September 11, 2020 Blog
All Your 2020 Election Questions Answered
For more information about voting outside of Washington state, visit our friends at Vote.org.
The most consequential election in a generation is happening on November 3, 2020.
Of course, voters will cast their ballots for the next president of the United States. But Washington voters have big decisions to make closer to home too, from governor to state representative to superintendent of public schools. This election will determine who is in charge of building safer and stronger communities in the years to come.
Don’t miss this chance to make your voice heard at this unprecedented moment in history. Here’s everything you need about voting this year:
How do I register?
You can register to vote, verify your registration, update your address, and find out what’s on your ballot here.
Is it too late to register?
No! In 2018, Washington enacted same-day voter registration, which means voters can register in-person and cast a ballot through Election Day. You can also register online (here) until October 26, 2020. Remember, if you have moved since the last time you voted, you’ll need to update your registration online or in person.
How do I vote?
Washington state is a vote by mail state, which means if you’re registered to vote your ballot should appear in your mailbox a couple weeks before Election Day. This year, ballots will start going out by October 16. The envelope will include a ballot, a secrecy envelope, and a return envelope. Follow the instructions that accompany your ballot then drop your ballot back in the mail (no stamp required!) or find a ballot drop box location.
Is voting by mail secure?
Yes! Washingtonians have been voting by mail securely for a decade and our state has an effective system in place to keep your vote safe and secure. Importantly, voter fraud is exceedingly rare whether voting takes place in person or by mail. Oregon, for instance, has sent out more than 100 million mail ballots since 2000 and reported around 12 cases of proven fraud.
When do I vote?
Election day is November 3, 2020 and the voting period begins October 16, 2020. Your ballot must be postmarked by Election Day or returned to a ballot drop box by 8 p.m. on Election Day. If you’re waiting until the last minute, the best way to make sure your vote will be counted is to return it in a dropbox. Once you’ve turned in your ballot, you can track it here.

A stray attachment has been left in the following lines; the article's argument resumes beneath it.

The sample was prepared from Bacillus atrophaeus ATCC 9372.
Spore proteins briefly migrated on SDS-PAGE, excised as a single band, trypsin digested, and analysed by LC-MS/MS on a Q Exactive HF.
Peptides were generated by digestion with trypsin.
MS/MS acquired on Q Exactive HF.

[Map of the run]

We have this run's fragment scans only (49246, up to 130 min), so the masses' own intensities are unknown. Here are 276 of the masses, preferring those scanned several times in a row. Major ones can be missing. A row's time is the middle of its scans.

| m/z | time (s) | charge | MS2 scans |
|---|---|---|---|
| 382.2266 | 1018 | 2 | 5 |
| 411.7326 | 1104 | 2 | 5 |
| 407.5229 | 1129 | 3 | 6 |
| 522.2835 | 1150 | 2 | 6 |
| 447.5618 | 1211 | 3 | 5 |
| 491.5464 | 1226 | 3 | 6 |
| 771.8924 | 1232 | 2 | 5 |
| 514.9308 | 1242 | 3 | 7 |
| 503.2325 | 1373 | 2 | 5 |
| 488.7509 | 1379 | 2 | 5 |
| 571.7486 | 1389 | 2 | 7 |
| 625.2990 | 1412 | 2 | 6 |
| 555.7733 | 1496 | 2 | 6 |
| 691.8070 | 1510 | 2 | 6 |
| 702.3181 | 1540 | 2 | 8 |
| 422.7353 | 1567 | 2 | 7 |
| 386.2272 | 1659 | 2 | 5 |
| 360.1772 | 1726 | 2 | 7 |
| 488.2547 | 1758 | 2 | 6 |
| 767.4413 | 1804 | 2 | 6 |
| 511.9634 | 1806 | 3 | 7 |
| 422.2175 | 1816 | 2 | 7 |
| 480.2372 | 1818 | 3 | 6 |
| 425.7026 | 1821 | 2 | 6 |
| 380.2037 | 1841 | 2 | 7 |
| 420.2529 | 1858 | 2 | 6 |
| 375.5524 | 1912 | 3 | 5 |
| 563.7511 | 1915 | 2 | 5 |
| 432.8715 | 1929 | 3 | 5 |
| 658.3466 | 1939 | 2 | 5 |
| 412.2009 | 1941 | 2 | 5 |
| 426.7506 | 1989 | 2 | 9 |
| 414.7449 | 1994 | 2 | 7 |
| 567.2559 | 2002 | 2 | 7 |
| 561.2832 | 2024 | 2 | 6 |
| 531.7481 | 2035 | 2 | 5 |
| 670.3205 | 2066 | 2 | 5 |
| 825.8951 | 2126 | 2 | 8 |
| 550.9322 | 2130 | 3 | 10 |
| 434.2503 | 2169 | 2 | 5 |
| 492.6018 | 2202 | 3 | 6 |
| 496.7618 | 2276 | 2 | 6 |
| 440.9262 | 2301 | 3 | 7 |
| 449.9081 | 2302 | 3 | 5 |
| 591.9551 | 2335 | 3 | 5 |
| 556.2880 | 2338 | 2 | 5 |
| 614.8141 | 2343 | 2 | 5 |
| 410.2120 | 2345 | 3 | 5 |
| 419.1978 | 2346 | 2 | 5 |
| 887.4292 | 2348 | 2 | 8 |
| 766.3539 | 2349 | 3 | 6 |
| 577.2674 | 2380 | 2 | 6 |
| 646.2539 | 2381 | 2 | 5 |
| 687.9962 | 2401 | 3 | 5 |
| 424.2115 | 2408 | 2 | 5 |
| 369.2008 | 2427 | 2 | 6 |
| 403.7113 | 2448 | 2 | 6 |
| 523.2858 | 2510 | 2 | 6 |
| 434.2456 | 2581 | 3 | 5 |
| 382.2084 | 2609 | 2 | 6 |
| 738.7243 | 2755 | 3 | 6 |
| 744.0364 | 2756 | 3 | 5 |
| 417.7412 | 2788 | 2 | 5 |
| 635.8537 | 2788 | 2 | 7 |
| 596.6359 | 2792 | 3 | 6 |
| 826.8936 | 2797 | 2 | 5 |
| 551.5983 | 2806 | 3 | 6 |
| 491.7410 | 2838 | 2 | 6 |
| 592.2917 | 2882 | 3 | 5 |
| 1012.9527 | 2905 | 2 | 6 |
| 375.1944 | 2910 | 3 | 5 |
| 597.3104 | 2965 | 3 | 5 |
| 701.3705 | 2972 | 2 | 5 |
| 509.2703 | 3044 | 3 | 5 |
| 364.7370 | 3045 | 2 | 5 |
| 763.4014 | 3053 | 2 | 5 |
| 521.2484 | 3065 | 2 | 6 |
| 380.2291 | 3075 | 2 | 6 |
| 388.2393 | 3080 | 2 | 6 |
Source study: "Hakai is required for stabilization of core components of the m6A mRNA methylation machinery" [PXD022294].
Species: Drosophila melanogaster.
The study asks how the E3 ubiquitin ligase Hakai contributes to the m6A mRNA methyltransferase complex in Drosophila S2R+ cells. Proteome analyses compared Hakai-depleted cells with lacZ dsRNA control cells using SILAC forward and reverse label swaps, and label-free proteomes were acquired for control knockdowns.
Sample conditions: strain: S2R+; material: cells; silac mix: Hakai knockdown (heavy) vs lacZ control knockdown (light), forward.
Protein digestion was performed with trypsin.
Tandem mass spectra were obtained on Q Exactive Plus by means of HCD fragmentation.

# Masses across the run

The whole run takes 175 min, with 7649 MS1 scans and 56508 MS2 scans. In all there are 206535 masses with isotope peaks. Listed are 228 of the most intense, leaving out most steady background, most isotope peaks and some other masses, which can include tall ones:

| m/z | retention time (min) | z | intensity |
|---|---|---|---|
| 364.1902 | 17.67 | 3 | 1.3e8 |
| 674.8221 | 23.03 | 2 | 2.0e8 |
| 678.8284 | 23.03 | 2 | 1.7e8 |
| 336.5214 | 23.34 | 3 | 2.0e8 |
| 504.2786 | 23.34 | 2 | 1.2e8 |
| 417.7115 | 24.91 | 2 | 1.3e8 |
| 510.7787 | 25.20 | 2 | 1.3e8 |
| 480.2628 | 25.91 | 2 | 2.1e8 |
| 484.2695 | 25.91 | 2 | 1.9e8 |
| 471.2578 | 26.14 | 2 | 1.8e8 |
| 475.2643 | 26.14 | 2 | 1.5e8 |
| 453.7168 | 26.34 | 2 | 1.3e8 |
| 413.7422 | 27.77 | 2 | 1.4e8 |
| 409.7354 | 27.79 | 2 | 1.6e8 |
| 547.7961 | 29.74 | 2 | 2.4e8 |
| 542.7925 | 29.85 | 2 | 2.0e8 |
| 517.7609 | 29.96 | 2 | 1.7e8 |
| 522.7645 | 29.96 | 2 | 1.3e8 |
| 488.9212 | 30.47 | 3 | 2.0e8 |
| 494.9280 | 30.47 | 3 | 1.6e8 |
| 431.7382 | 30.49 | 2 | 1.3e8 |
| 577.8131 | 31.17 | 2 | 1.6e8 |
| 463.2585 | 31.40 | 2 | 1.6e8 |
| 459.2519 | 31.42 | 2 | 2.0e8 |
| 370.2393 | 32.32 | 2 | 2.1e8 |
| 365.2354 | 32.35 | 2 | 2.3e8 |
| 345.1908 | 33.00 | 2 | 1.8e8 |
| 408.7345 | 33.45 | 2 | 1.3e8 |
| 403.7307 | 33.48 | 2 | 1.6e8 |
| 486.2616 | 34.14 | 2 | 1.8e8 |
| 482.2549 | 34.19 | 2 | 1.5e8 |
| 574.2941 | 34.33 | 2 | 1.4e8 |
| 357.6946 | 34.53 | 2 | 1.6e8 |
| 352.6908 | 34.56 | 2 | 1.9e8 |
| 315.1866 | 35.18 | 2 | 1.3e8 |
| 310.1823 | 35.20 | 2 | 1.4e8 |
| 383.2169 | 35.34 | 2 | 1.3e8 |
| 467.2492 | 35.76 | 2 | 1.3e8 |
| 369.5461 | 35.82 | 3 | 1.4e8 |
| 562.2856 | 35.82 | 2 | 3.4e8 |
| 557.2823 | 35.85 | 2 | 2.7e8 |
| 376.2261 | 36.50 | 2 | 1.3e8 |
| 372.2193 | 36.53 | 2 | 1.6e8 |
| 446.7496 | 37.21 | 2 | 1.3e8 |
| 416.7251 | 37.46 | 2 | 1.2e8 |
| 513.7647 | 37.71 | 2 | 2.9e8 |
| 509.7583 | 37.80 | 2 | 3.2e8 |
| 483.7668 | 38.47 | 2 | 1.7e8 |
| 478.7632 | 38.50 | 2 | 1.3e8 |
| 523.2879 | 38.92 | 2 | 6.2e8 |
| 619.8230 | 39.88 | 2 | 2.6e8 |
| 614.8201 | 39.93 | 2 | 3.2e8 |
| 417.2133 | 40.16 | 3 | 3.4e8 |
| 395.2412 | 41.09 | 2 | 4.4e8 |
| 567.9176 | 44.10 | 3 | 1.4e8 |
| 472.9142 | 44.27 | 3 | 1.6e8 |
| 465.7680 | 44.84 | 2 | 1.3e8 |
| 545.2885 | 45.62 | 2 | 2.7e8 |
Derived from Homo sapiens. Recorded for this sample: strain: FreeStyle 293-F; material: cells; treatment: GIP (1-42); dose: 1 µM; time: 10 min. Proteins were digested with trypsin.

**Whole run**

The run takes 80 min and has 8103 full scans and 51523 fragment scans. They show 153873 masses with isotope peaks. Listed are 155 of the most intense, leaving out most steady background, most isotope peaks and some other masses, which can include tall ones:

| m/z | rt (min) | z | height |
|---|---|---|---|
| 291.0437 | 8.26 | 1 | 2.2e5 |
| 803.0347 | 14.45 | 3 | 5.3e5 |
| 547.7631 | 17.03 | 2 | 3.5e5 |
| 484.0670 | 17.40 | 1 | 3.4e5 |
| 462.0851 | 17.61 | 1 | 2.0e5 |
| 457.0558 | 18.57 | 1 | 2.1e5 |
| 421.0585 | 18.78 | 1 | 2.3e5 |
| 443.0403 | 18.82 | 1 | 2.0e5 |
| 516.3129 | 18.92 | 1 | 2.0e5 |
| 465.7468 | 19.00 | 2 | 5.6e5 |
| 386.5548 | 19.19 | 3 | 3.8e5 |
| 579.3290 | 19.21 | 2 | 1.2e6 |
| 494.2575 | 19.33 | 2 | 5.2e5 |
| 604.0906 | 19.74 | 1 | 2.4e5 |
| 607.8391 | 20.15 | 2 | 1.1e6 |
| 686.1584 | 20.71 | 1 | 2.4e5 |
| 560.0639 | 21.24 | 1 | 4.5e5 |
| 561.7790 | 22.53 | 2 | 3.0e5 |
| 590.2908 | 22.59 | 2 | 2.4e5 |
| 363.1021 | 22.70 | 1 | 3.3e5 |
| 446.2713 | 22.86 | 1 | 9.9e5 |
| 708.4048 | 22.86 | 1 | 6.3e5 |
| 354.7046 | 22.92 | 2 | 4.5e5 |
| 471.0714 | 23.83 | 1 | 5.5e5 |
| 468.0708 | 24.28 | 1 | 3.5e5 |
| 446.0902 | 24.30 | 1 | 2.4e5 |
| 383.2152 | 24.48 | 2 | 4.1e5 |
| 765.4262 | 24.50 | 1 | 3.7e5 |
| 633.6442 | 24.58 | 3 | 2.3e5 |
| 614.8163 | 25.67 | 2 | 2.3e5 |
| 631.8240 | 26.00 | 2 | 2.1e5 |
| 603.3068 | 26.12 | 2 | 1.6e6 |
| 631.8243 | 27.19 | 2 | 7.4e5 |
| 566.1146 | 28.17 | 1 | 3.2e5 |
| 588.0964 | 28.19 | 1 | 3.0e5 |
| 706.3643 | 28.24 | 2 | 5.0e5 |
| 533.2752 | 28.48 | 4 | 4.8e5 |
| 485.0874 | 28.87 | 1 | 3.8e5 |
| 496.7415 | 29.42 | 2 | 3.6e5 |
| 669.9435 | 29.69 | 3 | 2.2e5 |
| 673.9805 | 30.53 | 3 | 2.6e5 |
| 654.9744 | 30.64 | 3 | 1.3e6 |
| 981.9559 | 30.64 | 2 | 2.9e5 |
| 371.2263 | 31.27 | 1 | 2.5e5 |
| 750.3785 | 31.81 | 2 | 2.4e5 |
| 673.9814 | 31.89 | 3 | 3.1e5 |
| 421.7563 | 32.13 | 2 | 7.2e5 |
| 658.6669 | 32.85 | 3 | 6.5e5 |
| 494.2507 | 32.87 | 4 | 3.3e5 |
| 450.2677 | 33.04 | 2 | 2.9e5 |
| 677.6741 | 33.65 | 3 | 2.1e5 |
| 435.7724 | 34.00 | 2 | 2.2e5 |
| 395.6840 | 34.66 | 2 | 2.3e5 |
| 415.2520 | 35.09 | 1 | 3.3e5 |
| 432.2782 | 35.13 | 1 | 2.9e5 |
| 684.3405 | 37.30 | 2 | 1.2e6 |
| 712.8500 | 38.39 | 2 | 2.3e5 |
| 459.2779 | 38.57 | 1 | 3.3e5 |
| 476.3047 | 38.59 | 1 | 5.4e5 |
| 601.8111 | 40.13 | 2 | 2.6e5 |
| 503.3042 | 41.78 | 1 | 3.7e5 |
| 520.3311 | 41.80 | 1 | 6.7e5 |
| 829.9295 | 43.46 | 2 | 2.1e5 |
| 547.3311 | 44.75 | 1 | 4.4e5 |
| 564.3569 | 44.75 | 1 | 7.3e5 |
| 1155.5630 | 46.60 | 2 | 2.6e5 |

Who is running?
You can find out which gun responsibility candidates are running in your area here. And learn more about other candidates running for office in the TVW Video Voters’ Guide.
Can I vote in person?
Yes. Every county has a voting center that is open during business hours throughout the voting period, which begins 18 days before Election Day and ends at 8:00PM on Election Day. Find the nearest voting center by logging in to MyVote.wa.gov or contacting your county elections department. Because of COVID-19, the CDC recommends finding alternatives to voting in person if possible. But if you do need to get to the polls in person, follow these safety recommendations from the CDC.
What if I need a new ballot?
No problem! You can get a replacement ballot delivered online by logging in to MyVote.wa.gov. If you don’t receive a ballot, lose it or even make a mistake while filling it out, you can print a new one at your county elections office website.
Is the coronavirus impacting the election?
Because Washington state is considered a vote-by-mail state, the impacts of the coronavirus will be smaller than in other states. During the primary, the Secretary of State asked voters NOT to lick their envelopes and to use an “alternative” method to seal your ballot to reduce the spread of COVID-19. For people wanting or needing in-person voting options this year, some voting centers will offer a drive-up service to drop off ballots.
When will we know the results?
As soon as all the votes are counted (which we Washingtonians know can take days or even weeks)! Ballots can be counted as they are turned in, but ballots returned on Election Day are signature checked by hand by a human before being fed into a counting machine. This year, as more states allow vote by mail, it may take much longer than normal to get definitive results.
— Kristen Ellingboe is the Communications Manager with the Alliance for Gun Responsibility.